Approach to Time and Priorities

Ireland is a moderate time culture meaning they may, at times, be slightly more relaxed about deadlines.

  • Nevertheless, the expectations of intercultural and global expansion have caused the Irish to adopt relatively strict standards of adhering to schedules.
  • When working with people from Ireland, it’s advisable to reinforce the importance of the agreed-upon deadlines and how that may affect the rest of the organization.
  • Successful management will depend on the individual’s ability to meet deadlines.

Decision Making

The Irish have a rather democratic approach to hierarchy and do not see marked differences between managers and their subordinates.

  • While in some large companies, senior-level managers are the key decision-makers, employees' opinions are still sought and considered before a final determination is made.
  • While collaboration and relationship-building are important, Irish managers are also focused on achieving tangible outcomes and meeting organizational goals.
  • This means that managers in Ireland are expected to balance the needs of their employees with the demands of the business and to make decisions that benefit both.

Boss or Team Player?

In Ireland, groups collaborate well together as teams.

  • Members are generally chosen to participate based on tangible skills or the knowledge base they bring and are equally welcome to contribute to any discussion that may arise.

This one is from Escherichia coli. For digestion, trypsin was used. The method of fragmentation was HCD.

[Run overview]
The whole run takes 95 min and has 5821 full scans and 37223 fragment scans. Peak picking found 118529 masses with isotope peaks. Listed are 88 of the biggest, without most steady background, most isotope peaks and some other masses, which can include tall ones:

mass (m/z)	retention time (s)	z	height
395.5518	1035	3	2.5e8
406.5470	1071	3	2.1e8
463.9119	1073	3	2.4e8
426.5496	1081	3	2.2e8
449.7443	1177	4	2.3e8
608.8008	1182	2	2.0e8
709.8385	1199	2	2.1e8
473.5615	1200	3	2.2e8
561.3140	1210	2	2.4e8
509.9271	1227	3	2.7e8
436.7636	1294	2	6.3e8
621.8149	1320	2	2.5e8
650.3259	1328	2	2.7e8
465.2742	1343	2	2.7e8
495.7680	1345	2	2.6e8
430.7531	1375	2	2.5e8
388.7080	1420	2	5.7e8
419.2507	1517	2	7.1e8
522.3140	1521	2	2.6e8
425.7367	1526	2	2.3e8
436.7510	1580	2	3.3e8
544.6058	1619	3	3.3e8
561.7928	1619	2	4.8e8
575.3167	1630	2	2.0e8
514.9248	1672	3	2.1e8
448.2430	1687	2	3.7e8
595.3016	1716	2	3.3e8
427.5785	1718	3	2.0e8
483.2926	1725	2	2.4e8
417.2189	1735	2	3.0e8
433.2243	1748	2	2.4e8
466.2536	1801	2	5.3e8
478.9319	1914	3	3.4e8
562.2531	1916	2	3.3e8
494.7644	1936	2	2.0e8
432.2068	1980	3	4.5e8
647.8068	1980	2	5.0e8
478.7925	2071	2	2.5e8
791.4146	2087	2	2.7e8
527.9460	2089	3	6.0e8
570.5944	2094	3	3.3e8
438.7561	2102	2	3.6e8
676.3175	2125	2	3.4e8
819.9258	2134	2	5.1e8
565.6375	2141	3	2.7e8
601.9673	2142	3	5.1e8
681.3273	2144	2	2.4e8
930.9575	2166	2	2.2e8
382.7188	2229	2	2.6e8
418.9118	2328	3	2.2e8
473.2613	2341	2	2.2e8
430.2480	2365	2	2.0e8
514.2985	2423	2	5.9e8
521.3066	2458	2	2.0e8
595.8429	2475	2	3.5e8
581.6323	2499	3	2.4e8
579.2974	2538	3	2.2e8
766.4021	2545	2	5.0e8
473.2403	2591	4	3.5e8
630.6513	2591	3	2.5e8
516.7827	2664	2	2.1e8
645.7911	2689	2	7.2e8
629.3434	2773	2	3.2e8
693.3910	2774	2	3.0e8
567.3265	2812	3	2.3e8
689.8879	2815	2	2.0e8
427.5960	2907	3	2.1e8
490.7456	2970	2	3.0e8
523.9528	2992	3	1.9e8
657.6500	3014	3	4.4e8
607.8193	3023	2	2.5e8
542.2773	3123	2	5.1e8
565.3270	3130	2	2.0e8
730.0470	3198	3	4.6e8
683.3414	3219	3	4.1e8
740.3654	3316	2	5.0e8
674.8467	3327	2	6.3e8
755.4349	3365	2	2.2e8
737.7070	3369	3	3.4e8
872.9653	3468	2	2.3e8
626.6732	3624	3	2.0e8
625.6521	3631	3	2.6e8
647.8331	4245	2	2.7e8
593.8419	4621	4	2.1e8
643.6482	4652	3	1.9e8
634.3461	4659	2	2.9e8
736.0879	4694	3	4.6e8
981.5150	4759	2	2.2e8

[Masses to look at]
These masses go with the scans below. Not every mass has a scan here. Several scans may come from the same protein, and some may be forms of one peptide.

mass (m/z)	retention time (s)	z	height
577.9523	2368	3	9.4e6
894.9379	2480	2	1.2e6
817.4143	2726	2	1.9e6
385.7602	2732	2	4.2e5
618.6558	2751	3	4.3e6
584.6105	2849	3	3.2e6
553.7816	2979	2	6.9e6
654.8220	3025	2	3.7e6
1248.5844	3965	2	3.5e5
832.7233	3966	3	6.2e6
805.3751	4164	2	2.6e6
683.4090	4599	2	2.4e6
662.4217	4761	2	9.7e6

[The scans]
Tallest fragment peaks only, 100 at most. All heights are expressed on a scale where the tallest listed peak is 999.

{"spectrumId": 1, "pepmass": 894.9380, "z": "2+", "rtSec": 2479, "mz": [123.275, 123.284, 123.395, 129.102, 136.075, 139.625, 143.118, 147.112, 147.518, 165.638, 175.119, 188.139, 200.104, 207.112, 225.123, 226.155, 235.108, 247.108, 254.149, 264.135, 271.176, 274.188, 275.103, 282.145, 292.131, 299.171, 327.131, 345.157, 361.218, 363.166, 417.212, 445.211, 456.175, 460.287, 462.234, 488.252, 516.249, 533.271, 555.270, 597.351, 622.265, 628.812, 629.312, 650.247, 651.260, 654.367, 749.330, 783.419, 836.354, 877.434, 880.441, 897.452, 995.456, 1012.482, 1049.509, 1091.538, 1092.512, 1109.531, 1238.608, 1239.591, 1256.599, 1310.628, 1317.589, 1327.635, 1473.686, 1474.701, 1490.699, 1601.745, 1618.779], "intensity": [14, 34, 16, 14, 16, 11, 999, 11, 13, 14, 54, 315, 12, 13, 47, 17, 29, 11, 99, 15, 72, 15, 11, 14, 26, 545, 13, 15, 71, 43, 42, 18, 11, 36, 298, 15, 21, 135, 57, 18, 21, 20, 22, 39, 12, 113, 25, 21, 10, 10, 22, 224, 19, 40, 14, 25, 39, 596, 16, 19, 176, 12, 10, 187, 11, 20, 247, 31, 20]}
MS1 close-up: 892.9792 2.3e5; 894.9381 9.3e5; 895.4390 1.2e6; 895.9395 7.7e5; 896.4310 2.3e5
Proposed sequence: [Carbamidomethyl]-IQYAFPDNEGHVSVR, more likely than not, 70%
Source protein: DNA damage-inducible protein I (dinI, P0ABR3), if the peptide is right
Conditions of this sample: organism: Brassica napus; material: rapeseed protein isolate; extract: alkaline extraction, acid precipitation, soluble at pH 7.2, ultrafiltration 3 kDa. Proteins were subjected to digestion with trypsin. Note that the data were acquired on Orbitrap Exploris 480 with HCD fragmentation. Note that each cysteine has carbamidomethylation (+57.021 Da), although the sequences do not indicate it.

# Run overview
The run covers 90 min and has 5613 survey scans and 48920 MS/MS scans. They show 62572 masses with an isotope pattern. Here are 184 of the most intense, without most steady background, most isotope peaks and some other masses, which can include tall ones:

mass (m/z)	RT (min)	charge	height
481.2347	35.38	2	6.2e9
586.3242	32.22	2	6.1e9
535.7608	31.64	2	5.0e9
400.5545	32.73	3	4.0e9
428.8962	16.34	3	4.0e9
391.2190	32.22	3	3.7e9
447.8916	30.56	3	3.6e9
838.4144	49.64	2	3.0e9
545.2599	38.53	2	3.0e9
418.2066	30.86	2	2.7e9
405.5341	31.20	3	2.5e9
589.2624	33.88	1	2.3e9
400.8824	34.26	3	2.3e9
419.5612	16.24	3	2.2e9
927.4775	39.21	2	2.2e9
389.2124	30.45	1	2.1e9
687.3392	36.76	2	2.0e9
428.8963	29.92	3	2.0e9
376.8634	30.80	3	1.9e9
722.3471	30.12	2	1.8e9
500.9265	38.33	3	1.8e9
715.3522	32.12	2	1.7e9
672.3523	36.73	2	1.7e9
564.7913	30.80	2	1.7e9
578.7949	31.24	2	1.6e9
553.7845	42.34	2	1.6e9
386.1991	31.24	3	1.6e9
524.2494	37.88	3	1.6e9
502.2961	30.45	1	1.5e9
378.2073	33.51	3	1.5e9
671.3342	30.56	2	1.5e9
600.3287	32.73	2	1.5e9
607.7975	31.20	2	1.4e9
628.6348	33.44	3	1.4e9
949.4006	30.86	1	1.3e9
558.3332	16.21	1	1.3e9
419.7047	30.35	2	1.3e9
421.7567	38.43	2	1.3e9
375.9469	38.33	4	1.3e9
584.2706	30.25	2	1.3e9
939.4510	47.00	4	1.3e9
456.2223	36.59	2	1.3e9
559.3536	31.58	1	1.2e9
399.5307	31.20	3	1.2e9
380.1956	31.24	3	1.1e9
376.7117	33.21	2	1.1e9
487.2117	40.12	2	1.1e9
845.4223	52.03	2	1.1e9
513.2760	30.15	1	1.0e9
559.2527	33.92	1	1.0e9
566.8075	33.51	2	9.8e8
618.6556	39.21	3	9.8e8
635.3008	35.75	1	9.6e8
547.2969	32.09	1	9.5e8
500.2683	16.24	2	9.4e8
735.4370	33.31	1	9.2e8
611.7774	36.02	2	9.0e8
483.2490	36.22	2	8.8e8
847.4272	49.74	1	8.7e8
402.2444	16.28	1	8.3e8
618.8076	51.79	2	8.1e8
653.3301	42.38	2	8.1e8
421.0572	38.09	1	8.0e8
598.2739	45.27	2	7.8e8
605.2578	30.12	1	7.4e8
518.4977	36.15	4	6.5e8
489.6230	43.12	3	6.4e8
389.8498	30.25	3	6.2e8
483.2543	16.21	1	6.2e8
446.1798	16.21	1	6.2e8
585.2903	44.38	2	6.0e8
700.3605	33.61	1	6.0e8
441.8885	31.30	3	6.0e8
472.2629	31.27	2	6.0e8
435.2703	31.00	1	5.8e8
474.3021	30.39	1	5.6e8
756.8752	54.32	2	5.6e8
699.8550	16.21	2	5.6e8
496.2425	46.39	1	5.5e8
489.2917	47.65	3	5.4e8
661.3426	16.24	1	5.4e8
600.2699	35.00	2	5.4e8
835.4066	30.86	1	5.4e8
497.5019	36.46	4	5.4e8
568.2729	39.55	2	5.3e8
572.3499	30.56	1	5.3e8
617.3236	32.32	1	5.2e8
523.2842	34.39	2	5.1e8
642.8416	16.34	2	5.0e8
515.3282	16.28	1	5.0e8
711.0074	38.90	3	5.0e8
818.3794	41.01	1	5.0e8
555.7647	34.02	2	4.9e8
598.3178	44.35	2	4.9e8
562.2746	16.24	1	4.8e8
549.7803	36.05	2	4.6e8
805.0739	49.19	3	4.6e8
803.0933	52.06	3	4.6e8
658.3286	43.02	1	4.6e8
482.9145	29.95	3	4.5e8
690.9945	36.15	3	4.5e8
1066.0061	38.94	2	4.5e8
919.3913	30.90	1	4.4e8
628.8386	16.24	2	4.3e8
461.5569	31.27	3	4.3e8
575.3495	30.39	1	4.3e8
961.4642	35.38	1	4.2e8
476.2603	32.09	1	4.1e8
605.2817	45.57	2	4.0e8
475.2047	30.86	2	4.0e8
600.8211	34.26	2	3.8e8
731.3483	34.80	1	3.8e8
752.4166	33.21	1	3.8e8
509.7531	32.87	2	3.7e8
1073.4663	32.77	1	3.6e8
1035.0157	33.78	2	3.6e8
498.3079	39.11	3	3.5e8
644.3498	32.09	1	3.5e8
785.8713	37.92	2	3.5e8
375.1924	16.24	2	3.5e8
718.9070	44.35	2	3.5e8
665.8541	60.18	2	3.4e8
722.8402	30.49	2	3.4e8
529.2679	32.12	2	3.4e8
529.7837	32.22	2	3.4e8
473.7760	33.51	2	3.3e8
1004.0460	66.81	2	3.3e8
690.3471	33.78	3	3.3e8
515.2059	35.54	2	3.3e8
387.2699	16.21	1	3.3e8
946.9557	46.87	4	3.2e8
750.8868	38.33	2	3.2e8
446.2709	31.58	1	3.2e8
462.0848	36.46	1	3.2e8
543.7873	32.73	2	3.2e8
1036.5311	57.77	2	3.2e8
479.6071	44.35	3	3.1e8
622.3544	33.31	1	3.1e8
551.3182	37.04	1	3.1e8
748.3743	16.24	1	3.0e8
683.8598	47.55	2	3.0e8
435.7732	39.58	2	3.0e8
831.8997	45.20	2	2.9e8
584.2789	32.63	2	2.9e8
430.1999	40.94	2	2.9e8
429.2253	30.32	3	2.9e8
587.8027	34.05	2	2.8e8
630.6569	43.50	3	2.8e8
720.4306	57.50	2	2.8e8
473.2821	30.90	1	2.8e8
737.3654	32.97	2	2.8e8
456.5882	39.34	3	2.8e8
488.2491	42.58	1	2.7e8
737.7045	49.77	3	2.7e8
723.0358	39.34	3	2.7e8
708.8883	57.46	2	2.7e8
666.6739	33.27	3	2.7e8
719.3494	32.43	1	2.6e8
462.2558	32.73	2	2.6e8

• They are encouraged to generate new ideas that may further the direction of the plan or spawn a new track entirely.
  • In successful, dynamic teams, all members are valued for their actual and potential contributions, and all are treated with equal respect.
  • One unique aspect of management in Ireland is the role of unions.
  • Union membership in Ireland is relatively high, and many companies have collective bargaining agreements with their employees.
  • This means that managers in Ireland must be skilled at negotiating with union representatives, and they must be knowledgeable about the legal framework surrounding union activity.
  • However, the relationship between unions and management in Ireland is generally collaborative rather than adversarial, with both sides working together to find mutually beneficial solutions.

Communication and Negotiation Styles

The Irish business communication style is characterized by an open and collaborative approach, with a strong emphasis on building positive relationships and mutual respect. Irish communicators value directness and honesty, but they also place great importance on maintaining harmony and avoiding conflict.

  • The Irish tend to use humor and storytelling to build rapport, and they tend to be skilled at reading nonverbal cues and understanding the context of a situation.
  • Overall, the Irish business communication style prioritizes clear, respectful, and empathetic communication that fosters trust and mutual understanding.
  • They prefer to offer noncommittal responses such as "maybe".
  • The Irish generally focus on short-term results and benefits when reaching decisions.
  • Avoid confrontational behaviour or high-pressure tactics, which can be counterproductive.
  • Never make exaggerated claims about your products or delivery dates.
  • The Irish are more impressed by results than promises.
  • They prefer to do business with people they feel comfortable with, so be prepared to engage in some casual relationship building, such as dinner or drinks at a local pub.

irish management culture